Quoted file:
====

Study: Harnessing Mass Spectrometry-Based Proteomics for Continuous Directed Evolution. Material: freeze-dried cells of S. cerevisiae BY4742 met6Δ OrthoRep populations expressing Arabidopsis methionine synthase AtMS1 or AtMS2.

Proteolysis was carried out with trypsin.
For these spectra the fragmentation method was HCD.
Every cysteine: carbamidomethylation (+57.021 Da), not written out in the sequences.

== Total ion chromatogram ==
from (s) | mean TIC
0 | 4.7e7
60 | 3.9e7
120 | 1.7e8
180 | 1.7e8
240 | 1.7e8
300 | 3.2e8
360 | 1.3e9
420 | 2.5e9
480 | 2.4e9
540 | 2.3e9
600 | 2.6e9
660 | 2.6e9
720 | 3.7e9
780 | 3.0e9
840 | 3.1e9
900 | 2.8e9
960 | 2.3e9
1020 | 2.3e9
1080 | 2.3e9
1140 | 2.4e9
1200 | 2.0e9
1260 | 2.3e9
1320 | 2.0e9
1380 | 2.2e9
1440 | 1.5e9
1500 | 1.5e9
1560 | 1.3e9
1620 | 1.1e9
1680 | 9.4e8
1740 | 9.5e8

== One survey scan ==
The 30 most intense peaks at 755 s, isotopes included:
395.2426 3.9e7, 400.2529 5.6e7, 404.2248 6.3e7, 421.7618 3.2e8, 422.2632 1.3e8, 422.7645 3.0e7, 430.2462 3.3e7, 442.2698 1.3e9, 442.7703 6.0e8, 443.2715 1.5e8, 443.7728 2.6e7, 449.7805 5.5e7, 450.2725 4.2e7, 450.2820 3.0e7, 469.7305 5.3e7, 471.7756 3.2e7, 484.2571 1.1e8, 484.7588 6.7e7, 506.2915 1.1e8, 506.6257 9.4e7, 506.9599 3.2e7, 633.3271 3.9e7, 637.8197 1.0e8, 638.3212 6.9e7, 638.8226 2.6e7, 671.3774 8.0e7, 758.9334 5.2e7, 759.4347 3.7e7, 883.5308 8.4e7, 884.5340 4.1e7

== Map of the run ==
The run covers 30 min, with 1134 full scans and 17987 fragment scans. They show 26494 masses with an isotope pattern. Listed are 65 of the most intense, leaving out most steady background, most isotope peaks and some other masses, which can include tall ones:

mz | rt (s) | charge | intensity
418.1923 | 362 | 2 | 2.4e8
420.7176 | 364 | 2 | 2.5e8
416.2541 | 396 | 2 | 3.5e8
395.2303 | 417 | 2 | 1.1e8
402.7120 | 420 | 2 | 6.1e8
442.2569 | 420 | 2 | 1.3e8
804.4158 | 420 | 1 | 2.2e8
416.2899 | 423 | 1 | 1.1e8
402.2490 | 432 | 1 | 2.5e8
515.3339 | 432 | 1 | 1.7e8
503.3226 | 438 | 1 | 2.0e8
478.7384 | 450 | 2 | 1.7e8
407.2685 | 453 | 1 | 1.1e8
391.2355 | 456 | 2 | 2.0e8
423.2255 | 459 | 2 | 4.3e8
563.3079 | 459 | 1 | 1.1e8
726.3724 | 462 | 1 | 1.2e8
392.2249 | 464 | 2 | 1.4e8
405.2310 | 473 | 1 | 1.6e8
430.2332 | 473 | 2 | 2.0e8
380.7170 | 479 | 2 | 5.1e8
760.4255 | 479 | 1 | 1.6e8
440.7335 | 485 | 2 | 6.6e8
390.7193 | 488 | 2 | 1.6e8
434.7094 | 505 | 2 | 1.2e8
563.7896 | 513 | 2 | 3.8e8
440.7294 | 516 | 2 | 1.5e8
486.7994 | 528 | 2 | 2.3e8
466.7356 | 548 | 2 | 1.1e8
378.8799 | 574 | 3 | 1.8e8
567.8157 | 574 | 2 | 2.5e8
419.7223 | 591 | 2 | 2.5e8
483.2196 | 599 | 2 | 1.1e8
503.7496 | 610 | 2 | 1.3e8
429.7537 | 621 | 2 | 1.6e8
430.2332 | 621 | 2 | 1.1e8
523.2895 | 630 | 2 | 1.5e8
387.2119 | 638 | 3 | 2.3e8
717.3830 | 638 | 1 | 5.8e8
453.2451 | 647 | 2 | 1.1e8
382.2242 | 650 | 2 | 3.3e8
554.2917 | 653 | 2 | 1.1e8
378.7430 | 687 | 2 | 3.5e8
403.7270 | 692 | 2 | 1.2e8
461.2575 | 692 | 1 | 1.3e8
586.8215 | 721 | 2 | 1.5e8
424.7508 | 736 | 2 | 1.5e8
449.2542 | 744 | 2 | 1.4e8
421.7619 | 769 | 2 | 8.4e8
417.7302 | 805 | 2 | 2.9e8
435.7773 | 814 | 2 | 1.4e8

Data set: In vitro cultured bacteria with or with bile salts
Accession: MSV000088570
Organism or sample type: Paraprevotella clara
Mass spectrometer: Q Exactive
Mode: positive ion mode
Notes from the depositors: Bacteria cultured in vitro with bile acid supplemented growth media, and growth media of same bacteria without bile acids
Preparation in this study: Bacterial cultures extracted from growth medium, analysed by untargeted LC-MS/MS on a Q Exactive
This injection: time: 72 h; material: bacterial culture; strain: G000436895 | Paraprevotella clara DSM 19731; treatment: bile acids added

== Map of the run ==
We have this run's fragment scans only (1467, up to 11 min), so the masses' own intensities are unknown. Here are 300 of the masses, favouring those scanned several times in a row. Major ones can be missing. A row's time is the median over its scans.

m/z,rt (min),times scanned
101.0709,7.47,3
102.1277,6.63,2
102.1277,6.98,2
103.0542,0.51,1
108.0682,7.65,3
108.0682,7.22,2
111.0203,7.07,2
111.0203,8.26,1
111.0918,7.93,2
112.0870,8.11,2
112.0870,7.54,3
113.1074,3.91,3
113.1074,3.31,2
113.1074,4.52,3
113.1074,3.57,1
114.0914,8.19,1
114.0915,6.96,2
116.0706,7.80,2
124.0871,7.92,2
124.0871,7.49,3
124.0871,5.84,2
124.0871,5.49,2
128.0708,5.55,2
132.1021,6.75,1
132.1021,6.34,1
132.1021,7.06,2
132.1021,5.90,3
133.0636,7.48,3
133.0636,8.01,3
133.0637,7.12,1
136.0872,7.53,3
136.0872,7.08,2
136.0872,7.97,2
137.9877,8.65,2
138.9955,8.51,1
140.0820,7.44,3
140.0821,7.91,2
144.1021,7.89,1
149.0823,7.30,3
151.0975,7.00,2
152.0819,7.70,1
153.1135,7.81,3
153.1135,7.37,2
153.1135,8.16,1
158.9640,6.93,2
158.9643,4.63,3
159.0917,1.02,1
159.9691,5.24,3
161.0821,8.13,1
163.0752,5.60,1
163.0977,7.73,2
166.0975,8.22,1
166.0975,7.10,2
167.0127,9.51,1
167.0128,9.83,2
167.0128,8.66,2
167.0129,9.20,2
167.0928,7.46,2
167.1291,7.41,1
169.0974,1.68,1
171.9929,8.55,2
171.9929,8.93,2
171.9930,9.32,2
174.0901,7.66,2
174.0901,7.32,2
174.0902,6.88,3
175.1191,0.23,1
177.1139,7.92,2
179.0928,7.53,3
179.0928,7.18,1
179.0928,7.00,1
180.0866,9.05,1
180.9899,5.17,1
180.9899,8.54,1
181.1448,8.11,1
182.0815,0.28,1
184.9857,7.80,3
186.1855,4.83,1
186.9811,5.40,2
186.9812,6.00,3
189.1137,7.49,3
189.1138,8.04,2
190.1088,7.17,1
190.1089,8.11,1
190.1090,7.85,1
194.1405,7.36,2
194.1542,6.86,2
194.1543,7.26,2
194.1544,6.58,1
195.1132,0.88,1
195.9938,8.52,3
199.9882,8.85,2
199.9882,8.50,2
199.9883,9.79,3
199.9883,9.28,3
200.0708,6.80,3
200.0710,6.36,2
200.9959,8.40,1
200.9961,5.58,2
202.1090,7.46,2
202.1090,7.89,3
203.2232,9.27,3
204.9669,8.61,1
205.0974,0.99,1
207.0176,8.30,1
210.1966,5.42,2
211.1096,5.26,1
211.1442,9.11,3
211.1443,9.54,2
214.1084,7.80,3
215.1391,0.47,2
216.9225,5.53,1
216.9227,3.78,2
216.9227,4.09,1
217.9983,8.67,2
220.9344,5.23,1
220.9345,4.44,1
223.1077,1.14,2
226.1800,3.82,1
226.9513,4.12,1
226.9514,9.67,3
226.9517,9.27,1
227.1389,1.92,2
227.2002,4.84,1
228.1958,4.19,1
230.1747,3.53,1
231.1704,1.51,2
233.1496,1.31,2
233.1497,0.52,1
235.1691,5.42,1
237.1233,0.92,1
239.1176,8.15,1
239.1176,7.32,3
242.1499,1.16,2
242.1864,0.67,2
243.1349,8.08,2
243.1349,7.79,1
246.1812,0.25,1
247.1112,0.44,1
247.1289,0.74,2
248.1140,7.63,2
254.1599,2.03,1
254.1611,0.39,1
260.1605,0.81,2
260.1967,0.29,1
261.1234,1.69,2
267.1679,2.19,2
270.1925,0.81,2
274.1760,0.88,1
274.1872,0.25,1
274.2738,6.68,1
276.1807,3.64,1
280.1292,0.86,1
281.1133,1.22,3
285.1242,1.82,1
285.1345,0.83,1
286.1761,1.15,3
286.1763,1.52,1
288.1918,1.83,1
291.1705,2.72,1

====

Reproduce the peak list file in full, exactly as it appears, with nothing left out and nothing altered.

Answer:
Study: Harnessing Mass Spectrometry-Based Proteomics for Continuous Directed Evolution. Material: freeze-dried cells of S. cerevisiae BY4742 met6Δ OrthoRep populations expressing Arabidopsis methionine synthase AtMS1 or AtMS2.

Proteolysis was carried out with trypsin.
For these spectra the fragmentation method was HCD.
Every cysteine: carbamidomethylation (+57.021 Da), not written out in the sequences.

== Total ion chromatogram ==
from (s) | mean TIC
0 | 4.7e7
60 | 3.9e7
120 | 1.7e8
180 | 1.7e8
240 | 1.7e8
300 | 3.2e8
360 | 1.3e9
420 | 2.5e9
480 | 2.4e9
540 | 2.3e9
600 | 2.6e9
660 | 2.6e9
720 | 3.7e9
780 | 3.0e9
840 | 3.1e9
900 | 2.8e9
960 | 2.3e9
1020 | 2.3e9
1080 | 2.3e9
1140 | 2.4e9
1200 | 2.0e9
1260 | 2.3e9
1320 | 2.0e9
1380 | 2.2e9
1440 | 1.5e9
1500 | 1.5e9
1560 | 1.3e9
1620 | 1.1e9
1680 | 9.4e8
1740 | 9.5e8

== One survey scan ==
The 30 most intense peaks at 755 s, isotopes included:
395.2426 3.9e7, 400.2529 5.6e7, 404.2248 6.3e7, 421.7618 3.2e8, 422.2632 1.3e8, 422.7645 3.0e7, 430.2462 3.3e7, 442.2698 1.3e9, 442.7703 6.0e8, 443.2715 1.5e8, 443.7728 2.6e7, 449.7805 5.5e7, 450.2725 4.2e7, 450.2820 3.0e7, 469.7305 5.3e7, 471.7756 3.2e7, 484.2571 1.1e8, 484.7588 6.7e7, 506.2915 1.1e8, 506.6257 9.4e7, 506.9599 3.2e7, 633.3271 3.9e7, 637.8197 1.0e8, 638.3212 6.9e7, 638.8226 2.6e7, 671.3774 8.0e7, 758.9334 5.2e7, 759.4347 3.7e7, 883.5308 8.4e7, 884.5340 4.1e7

== Map of the run ==
The run covers 30 min, with 1134 full scans and 17987 fragment scans. They show 26494 masses with an isotope pattern. Listed are 65 of the most intense, leaving out most steady background, most isotope peaks and some other masses, which can include tall ones:

mz | rt (s) | charge | intensity
418.1923 | 362 | 2 | 2.4e8
420.7176 | 364 | 2 | 2.5e8
416.2541 | 396 | 2 | 3.5e8
395.2303 | 417 | 2 | 1.1e8
402.7120 | 420 | 2 | 6.1e8
442.2569 | 420 | 2 | 1.3e8
804.4158 | 420 | 1 | 2.2e8
416.2899 | 423 | 1 | 1.1e8
402.2490 | 432 | 1 | 2.5e8
515.3339 | 432 | 1 | 1.7e8
503.3226 | 438 | 1 | 2.0e8
478.7384 | 450 | 2 | 1.7e8
407.2685 | 453 | 1 | 1.1e8
391.2355 | 456 | 2 | 2.0e8
423.2255 | 459 | 2 | 4.3e8
563.3079 | 459 | 1 | 1.1e8
726.3724 | 462 | 1 | 1.2e8
392.2249 | 464 | 2 | 1.4e8
405.2310 | 473 | 1 | 1.6e8
430.2332 | 473 | 2 | 2.0e8
380.7170 | 479 | 2 | 5.1e8
760.4255 | 479 | 1 | 1.6e8
440.7335 | 485 | 2 | 6.6e8
390.7193 | 488 | 2 | 1.6e8
434.7094 | 505 | 2 | 1.2e8
563.7896 | 513 | 2 | 3.8e8
440.7294 | 516 | 2 | 1.5e8
486.7994 | 528 | 2 | 2.3e8
466.7356 | 548 | 2 | 1.1e8
378.8799 | 574 | 3 | 1.8e8
567.8157 | 574 | 2 | 2.5e8
419.7223 | 591 | 2 | 2.5e8
483.2196 | 599 | 2 | 1.1e8
503.7496 | 610 | 2 | 1.3e8
429.7537 | 621 | 2 | 1.6e8
430.2332 | 621 | 2 | 1.1e8
523.2895 | 630 | 2 | 1.5e8
387.2119 | 638 | 3 | 2.3e8
717.3830 | 638 | 1 | 5.8e8
453.2451 | 647 | 2 | 1.1e8
382.2242 | 650 | 2 | 3.3e8
554.2917 | 653 | 2 | 1.1e8
378.7430 | 687 | 2 | 3.5e8
403.7270 | 692 | 2 | 1.2e8
461.2575 | 692 | 1 | 1.3e8
586.8215 | 721 | 2 | 1.5e8
424.7508 | 736 | 2 | 1.5e8
449.2542 | 744 | 2 | 1.4e8
421.7619 | 769 | 2 | 8.4e8
417.7302 | 805 | 2 | 2.9e8
435.7773 | 814 | 2 | 1.4e8

Data set: In vitro cultured bacteria with or with bile salts
Accession: MSV000088570
Organism or sample type: Paraprevotella clara
Mass spectrometer: Q Exactive
Mode: positive ion mode
Notes from the depositors: Bacteria cultured in vitro with bile acid supplemented growth media, and growth media of same bacteria without bile acids
Preparation in this study: Bacterial cultures extracted from growth medium, analysed by untargeted LC-MS/MS on a Q Exactive
This injection: time: 72 h; material: bacterial culture; strain: G000436895 | Paraprevotella clara DSM 19731; treatment: bile acids added

== Map of the run ==
We have this run's fragment scans only (1467, up to 11 min), so the masses' own intensities are unknown. Here are 300 of the masses, favouring those scanned several times in a row. Major ones can be missing. A row's time is the median over its scans.

m/z,rt (min),times scanned
101.0709,7.47,3
102.1277,6.63,2
102.1277,6.98,2
103.0542,0.51,1
108.0682,7.65,3
108.0682,7.22,2
111.0203,7.07,2
111.0203,8.26,1
111.0918,7.93,2
112.0870,8.11,2
112.0870,7.54,3
113.1074,3.91,3
113.1074,3.31,2
113.1074,4.52,3
113.1074,3.57,1
114.0914,8.19,1
114.0915,6.96,2
116.0706,7.80,2
124.0871,7.92,2
124.0871,7.49,3
124.0871,5.84,2
124.0871,5.49,2
128.0708,5.55,2
132.1021,6.75,1
132.1021,6.34,1
132.1021,7.06,2
132.1021,5.90,3
133.0636,7.48,3
133.0636,8.01,3
133.0637,7.12,1
136.0872,7.53,3
136.0872,7.08,2
136.0872,7.97,2
137.9877,8.65,2
138.9955,8.51,1
140.0820,7.44,3
140.0821,7.91,2
144.1021,7.89,1
149.0823,7.30,3
151.0975,7.00,2
152.0819,7.70,1
153.1135,7.81,3
153.1135,7.37,2
153.1135,8.16,1
158.9640,6.93,2
158.9643,4.63,3
159.0917,1.02,1
159.9691,5.24,3
161.0821,8.13,1
163.0752,5.60,1
163.0977,7.73,2
166.0975,8.22,1
166.0975,7.10,2
167.0127,9.51,1
167.0128,9.83,2
167.0128,8.66,2
167.0129,9.20,2
167.0928,7.46,2
167.1291,7.41,1
169.0974,1.68,1
171.9929,8.55,2
171.9929,8.93,2
171.9930,9.32,2
174.0901,7.66,2
174.0901,7.32,2
174.0902,6.88,3
175.1191,0.23,1
177.1139,7.92,2
179.0928,7.53,3
179.0928,7.18,1
179.0928,7.00,1
180.0866,9.05,1
180.9899,5.17,1
180.9899,8.54,1
181.1448,8.11,1
182.0815,0.28,1
184.9857,7.80,3
186.1855,4.83,1
186.9811,5.40,2
186.9812,6.00,3
189.1137,7.49,3
189.1138,8.04,2
190.1088,7.17,1
190.1089,8.11,1
190.1090,7.85,1
194.1405,7.36,2
194.1542,6.86,2
194.1543,7.26,2
194.1544,6.58,1
195.1132,0.88,1
195.9938,8.52,3
199.9882,8.85,2
199.9882,8.50,2
199.9883,9.79,3
199.9883,9.28,3
200.0708,6.80,3
200.0710,6.36,2
200.9959,8.40,1
200.9961,5.58,2
202.1090,7.46,2
202.1090,7.89,3
203.2232,9.27,3
204.9669,8.61,1
205.0974,0.99,1
207.0176,8.30,1
210.1966,5.42,2
211.1096,5.26,1
211.1442,9.11,3
211.1443,9.54,2
214.1084,7.80,3
215.1391,0.47,2
216.9225,5.53,1
216.9227,3.78,2
216.9227,4.09,1
217.9983,8.67,2
220.9344,5.23,1
220.9345,4.44,1
223.1077,1.14,2
226.1800,3.82,1
226.9513,4.12,1
226.9514,9.67,3
226.9517,9.27,1
227.1389,1.92,2
227.2002,4.84,1
228.1958,4.19,1
230.1747,3.53,1
231.1704,1.51,2
233.1496,1.31,2
233.1497,0.52,1
235.1691,5.42,1
237.1233,0.92,1
239.1176,8.15,1
239.1176,7.32,3
242.1499,1.16,2
242.1864,0.67,2
243.1349,8.08,2
243.1349,7.79,1
246.1812,0.25,1
247.1112,0.44,1
247.1289,0.74,2
248.1140,7.63,2
254.1599,2.03,1
254.1611,0.39,1
260.1605,0.81,2
260.1967,0.29,1
261.1234,1.69,2
267.1679,2.19,2
270.1925,0.81,2
274.1760,0.88,1
274.1872,0.25,1
274.2738,6.68,1
276.1807,3.64,1
280.1292,0.86,1
281.1133,1.22,3
285.1242,1.82,1
285.1345,0.83,1
286.1761,1.15,3
286.1763,1.52,1
288.1918,1.83,1
291.1705,2.72,1